"I think he represents the next generation of Democratic politicians in America," said Phil Noble, who has been active in South Carolina politics for decades. "They're pragmatic," Noble said. He said he first met O'Malley nearly 30 years ago when O'Malley came through South Carolina working on a presidential campaign.

"The message of what he is all about is a viable message in South Carolina, in Arkansas, in California and everywhere else," Noble said.

O'Malley's positioning himself as a pragmatist rang hollow to legislative Republicans who have faced off against his administration for seven years. "This governor has not shown that with his ability to work with the minority," House Minority Leader Anthony O'Donnell said. "I've been here 19 years. I've watched three governors, and this one is the worst in terms of pragmatism."

If O'Malley runs for president, experts say, he must find a way to package his accomplishments into something that can be sold outside Maryland to an electorate that may not know his name. A February poll of New Hampshire voters, taken three years before the primary election, found O'Malley drew support from less than 1 percent of state Democrats.

The relatively unknown nature of O'Malley, Fowler said, is an asset: "He can describe the image and the record that he wants to."

O'Malley, 50, has increasingly raised his national profile, traveling the country last year in his second stint as chairman of the Democratic Governors Association. The two-term governor, who cannot run for re-election because of term limits, has made several appearances on Sunday morning talk shows as a surrogate for other Democratic governors and candidates.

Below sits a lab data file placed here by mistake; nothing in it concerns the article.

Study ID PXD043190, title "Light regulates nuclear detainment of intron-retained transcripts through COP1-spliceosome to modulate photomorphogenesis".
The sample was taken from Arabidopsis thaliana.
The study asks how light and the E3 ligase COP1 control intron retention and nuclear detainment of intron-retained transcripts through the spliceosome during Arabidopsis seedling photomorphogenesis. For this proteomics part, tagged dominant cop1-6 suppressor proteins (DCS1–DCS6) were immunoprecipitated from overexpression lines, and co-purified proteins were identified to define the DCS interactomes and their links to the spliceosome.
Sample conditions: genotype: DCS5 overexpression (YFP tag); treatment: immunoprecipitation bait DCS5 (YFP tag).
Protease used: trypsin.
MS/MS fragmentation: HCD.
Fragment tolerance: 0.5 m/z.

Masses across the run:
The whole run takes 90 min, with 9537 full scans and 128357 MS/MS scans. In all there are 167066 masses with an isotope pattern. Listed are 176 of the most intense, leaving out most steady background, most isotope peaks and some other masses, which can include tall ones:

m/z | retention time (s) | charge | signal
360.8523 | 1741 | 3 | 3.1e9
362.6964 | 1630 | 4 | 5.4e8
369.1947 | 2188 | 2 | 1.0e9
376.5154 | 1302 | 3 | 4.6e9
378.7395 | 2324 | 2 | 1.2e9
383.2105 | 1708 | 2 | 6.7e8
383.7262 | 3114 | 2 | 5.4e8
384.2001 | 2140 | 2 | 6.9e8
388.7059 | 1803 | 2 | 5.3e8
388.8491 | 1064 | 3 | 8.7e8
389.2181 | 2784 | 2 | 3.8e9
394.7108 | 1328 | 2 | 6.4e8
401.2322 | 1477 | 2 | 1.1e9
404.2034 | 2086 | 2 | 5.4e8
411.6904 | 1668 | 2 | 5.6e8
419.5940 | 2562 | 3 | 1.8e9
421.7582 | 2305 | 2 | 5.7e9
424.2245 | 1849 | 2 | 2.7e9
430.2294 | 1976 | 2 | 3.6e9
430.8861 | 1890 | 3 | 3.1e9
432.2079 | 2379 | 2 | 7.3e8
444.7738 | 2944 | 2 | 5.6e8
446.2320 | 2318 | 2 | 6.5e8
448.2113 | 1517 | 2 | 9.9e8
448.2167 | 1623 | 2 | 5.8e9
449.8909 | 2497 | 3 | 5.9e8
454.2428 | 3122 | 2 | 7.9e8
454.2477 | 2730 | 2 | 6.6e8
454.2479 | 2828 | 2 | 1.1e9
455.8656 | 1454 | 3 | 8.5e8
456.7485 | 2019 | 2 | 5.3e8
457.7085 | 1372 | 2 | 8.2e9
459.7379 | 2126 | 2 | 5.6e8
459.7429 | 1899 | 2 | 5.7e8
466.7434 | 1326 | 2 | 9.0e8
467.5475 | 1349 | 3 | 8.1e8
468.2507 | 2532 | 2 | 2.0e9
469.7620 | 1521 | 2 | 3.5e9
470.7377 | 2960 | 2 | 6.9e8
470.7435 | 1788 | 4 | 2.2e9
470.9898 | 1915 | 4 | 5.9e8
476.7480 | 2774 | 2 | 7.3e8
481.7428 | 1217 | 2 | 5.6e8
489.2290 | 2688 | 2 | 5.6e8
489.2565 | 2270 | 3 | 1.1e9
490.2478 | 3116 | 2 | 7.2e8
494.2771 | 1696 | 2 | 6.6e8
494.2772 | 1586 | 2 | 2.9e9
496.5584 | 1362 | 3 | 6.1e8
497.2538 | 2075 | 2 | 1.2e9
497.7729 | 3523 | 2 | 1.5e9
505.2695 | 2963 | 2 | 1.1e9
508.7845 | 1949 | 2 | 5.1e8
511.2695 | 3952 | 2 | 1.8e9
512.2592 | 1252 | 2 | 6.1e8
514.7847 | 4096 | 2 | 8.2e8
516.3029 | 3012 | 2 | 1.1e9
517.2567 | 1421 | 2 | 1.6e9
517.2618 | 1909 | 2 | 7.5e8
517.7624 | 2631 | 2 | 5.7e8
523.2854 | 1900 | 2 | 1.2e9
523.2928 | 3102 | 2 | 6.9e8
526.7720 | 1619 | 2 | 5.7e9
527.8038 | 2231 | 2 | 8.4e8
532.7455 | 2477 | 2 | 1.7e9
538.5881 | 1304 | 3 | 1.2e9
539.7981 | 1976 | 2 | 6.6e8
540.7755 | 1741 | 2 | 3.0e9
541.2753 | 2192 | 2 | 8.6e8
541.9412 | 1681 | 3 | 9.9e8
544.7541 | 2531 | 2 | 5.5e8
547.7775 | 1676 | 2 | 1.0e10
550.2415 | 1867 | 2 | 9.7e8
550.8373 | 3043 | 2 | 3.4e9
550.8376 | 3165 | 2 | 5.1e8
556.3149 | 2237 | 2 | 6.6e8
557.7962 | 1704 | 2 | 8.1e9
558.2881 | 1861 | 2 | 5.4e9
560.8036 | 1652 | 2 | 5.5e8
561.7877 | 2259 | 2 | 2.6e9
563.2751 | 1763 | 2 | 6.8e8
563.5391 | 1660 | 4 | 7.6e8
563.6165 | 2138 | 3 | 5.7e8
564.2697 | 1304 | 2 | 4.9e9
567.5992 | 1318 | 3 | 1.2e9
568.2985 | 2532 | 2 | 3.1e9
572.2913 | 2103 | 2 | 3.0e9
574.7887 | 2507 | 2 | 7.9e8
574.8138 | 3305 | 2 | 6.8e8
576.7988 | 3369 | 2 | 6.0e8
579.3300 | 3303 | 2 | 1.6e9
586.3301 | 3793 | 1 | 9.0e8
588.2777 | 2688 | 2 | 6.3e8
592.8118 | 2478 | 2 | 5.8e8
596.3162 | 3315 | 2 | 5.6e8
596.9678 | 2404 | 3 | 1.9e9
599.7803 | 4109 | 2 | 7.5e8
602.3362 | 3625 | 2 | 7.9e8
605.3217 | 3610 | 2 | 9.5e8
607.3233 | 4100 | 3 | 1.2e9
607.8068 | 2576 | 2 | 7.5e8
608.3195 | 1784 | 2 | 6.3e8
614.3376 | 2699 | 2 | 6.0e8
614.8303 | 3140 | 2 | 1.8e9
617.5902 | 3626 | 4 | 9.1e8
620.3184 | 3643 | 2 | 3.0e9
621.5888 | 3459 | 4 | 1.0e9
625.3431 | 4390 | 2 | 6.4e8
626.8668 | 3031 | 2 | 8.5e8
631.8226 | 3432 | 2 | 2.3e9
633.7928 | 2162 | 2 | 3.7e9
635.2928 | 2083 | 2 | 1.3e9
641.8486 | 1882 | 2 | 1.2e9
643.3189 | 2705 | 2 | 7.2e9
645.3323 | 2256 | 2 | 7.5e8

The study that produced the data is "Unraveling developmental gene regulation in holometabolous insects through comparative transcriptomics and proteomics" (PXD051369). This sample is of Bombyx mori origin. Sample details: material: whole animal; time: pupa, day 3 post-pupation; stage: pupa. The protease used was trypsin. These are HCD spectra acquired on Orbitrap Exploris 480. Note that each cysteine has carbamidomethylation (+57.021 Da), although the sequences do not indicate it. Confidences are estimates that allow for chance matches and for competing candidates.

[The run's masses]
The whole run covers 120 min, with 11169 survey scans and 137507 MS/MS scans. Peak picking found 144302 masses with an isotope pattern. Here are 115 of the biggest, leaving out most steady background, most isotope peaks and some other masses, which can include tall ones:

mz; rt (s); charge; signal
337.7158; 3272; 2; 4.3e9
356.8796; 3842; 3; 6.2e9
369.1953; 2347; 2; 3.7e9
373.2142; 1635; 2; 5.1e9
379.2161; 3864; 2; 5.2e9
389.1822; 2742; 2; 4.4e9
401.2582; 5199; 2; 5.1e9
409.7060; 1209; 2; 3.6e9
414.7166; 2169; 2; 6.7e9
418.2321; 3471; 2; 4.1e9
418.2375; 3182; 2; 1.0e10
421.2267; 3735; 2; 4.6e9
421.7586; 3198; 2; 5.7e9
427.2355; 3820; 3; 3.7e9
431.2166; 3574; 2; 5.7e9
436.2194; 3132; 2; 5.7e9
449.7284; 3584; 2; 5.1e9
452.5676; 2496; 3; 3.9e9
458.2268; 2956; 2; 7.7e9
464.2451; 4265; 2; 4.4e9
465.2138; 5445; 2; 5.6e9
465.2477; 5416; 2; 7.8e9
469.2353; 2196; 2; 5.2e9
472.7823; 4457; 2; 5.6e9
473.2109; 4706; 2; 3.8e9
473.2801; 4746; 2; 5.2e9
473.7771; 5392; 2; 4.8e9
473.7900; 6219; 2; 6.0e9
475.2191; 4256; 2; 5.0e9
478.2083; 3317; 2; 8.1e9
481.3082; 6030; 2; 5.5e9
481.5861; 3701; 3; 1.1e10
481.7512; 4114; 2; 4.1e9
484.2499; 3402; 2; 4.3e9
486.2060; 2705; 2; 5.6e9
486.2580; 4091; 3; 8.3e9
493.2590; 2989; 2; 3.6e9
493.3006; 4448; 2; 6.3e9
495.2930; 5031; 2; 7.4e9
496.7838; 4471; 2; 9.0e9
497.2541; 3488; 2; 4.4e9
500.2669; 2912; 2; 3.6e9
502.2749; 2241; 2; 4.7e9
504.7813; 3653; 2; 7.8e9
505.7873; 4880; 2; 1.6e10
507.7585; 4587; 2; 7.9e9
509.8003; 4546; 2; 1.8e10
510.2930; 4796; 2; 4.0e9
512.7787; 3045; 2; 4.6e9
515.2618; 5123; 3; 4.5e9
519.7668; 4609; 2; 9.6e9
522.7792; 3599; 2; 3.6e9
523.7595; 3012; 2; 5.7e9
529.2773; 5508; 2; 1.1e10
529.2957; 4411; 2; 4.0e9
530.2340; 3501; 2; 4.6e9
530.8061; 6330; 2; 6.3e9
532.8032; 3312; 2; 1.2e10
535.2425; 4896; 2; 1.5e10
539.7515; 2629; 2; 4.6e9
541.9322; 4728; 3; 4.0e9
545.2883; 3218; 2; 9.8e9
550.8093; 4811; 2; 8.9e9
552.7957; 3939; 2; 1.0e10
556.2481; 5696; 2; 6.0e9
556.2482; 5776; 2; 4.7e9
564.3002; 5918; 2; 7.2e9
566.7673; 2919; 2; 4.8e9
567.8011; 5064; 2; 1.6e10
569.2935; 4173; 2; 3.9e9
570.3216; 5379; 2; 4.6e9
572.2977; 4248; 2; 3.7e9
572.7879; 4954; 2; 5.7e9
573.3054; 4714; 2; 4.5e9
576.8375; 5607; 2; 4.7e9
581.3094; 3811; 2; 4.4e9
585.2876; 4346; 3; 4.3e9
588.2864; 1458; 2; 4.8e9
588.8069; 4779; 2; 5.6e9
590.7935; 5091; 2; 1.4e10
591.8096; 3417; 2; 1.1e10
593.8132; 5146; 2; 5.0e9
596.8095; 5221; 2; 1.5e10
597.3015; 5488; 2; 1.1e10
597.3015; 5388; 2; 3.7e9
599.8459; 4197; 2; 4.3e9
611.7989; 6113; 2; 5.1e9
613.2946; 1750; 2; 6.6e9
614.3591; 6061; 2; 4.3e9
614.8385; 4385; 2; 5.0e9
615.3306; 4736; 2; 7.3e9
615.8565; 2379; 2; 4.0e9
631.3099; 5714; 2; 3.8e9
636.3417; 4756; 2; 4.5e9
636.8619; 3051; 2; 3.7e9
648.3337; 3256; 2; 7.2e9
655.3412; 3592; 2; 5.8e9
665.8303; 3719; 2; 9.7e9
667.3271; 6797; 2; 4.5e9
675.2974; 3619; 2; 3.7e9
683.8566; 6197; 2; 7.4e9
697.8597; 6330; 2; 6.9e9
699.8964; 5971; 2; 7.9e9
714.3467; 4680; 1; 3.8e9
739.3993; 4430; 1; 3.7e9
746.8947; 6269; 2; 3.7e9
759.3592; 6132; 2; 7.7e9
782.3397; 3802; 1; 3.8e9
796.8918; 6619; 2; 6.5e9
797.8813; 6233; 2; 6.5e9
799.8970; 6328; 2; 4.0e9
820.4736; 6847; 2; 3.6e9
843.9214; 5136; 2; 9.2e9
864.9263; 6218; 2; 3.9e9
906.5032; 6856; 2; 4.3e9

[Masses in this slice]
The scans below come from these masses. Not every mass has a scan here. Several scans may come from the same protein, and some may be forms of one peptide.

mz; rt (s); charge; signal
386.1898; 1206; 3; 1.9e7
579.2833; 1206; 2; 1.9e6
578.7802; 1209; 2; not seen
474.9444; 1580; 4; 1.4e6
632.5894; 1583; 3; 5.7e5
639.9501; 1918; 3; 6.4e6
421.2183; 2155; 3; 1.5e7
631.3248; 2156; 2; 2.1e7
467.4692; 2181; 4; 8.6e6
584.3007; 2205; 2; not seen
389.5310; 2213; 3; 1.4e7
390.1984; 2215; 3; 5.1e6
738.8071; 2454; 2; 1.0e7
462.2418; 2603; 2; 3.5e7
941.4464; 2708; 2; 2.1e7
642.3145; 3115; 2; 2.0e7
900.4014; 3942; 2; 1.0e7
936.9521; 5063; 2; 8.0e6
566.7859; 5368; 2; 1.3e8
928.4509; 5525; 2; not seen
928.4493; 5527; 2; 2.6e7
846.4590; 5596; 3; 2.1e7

He last visited South Carolina in January 2012 to stump for President Barack Obama, who dominated among Democrats in the 2008 primary but lost South Carolina to Republicans in both his presidential elections. On Saturday, O'Malley said he was appearing in his role as finance chairman for the DGA, promoting Democrats as governors across the country.

Mattie Thomas, 63, twice picked up her iPad and snapped photos of O'Malley sitting in the audience Saturday to hear a panel discuss South Carolina's voter identification law. She couldn't recall at which Democratic event she'd met Maryland's governor. It wasn't until he took the stage later — leading the crowd in the Obama campaign chant of "Fired up! Ready to go!" — that she remembered. She'd first seen O'Malley on MSNBC.

Thomas said she doesn't know anything about his record or views, but she said her picture is worth a thousand words. "He's a good listener," Thomas said. "And that's what I'm going to tell people. He came in and listened to what we had to say. First impressions are everything, and he made a good impression on me."

O'Malley visited 11 states between June and September last year, including Iowa and New Hampshire, which also have early primary contests. On Saturday, he was invited to speak by South Carolina state Sen. Vincent Sheheen, who is considering a second bid for the governor's mansion now held by Haley.

Richard Hricik, chair of the Charleston County Democratic Party, said the audience was impressed. "His resume of pragmatism is really compelling," Hricik said. "If he wants to move here, we'll take him."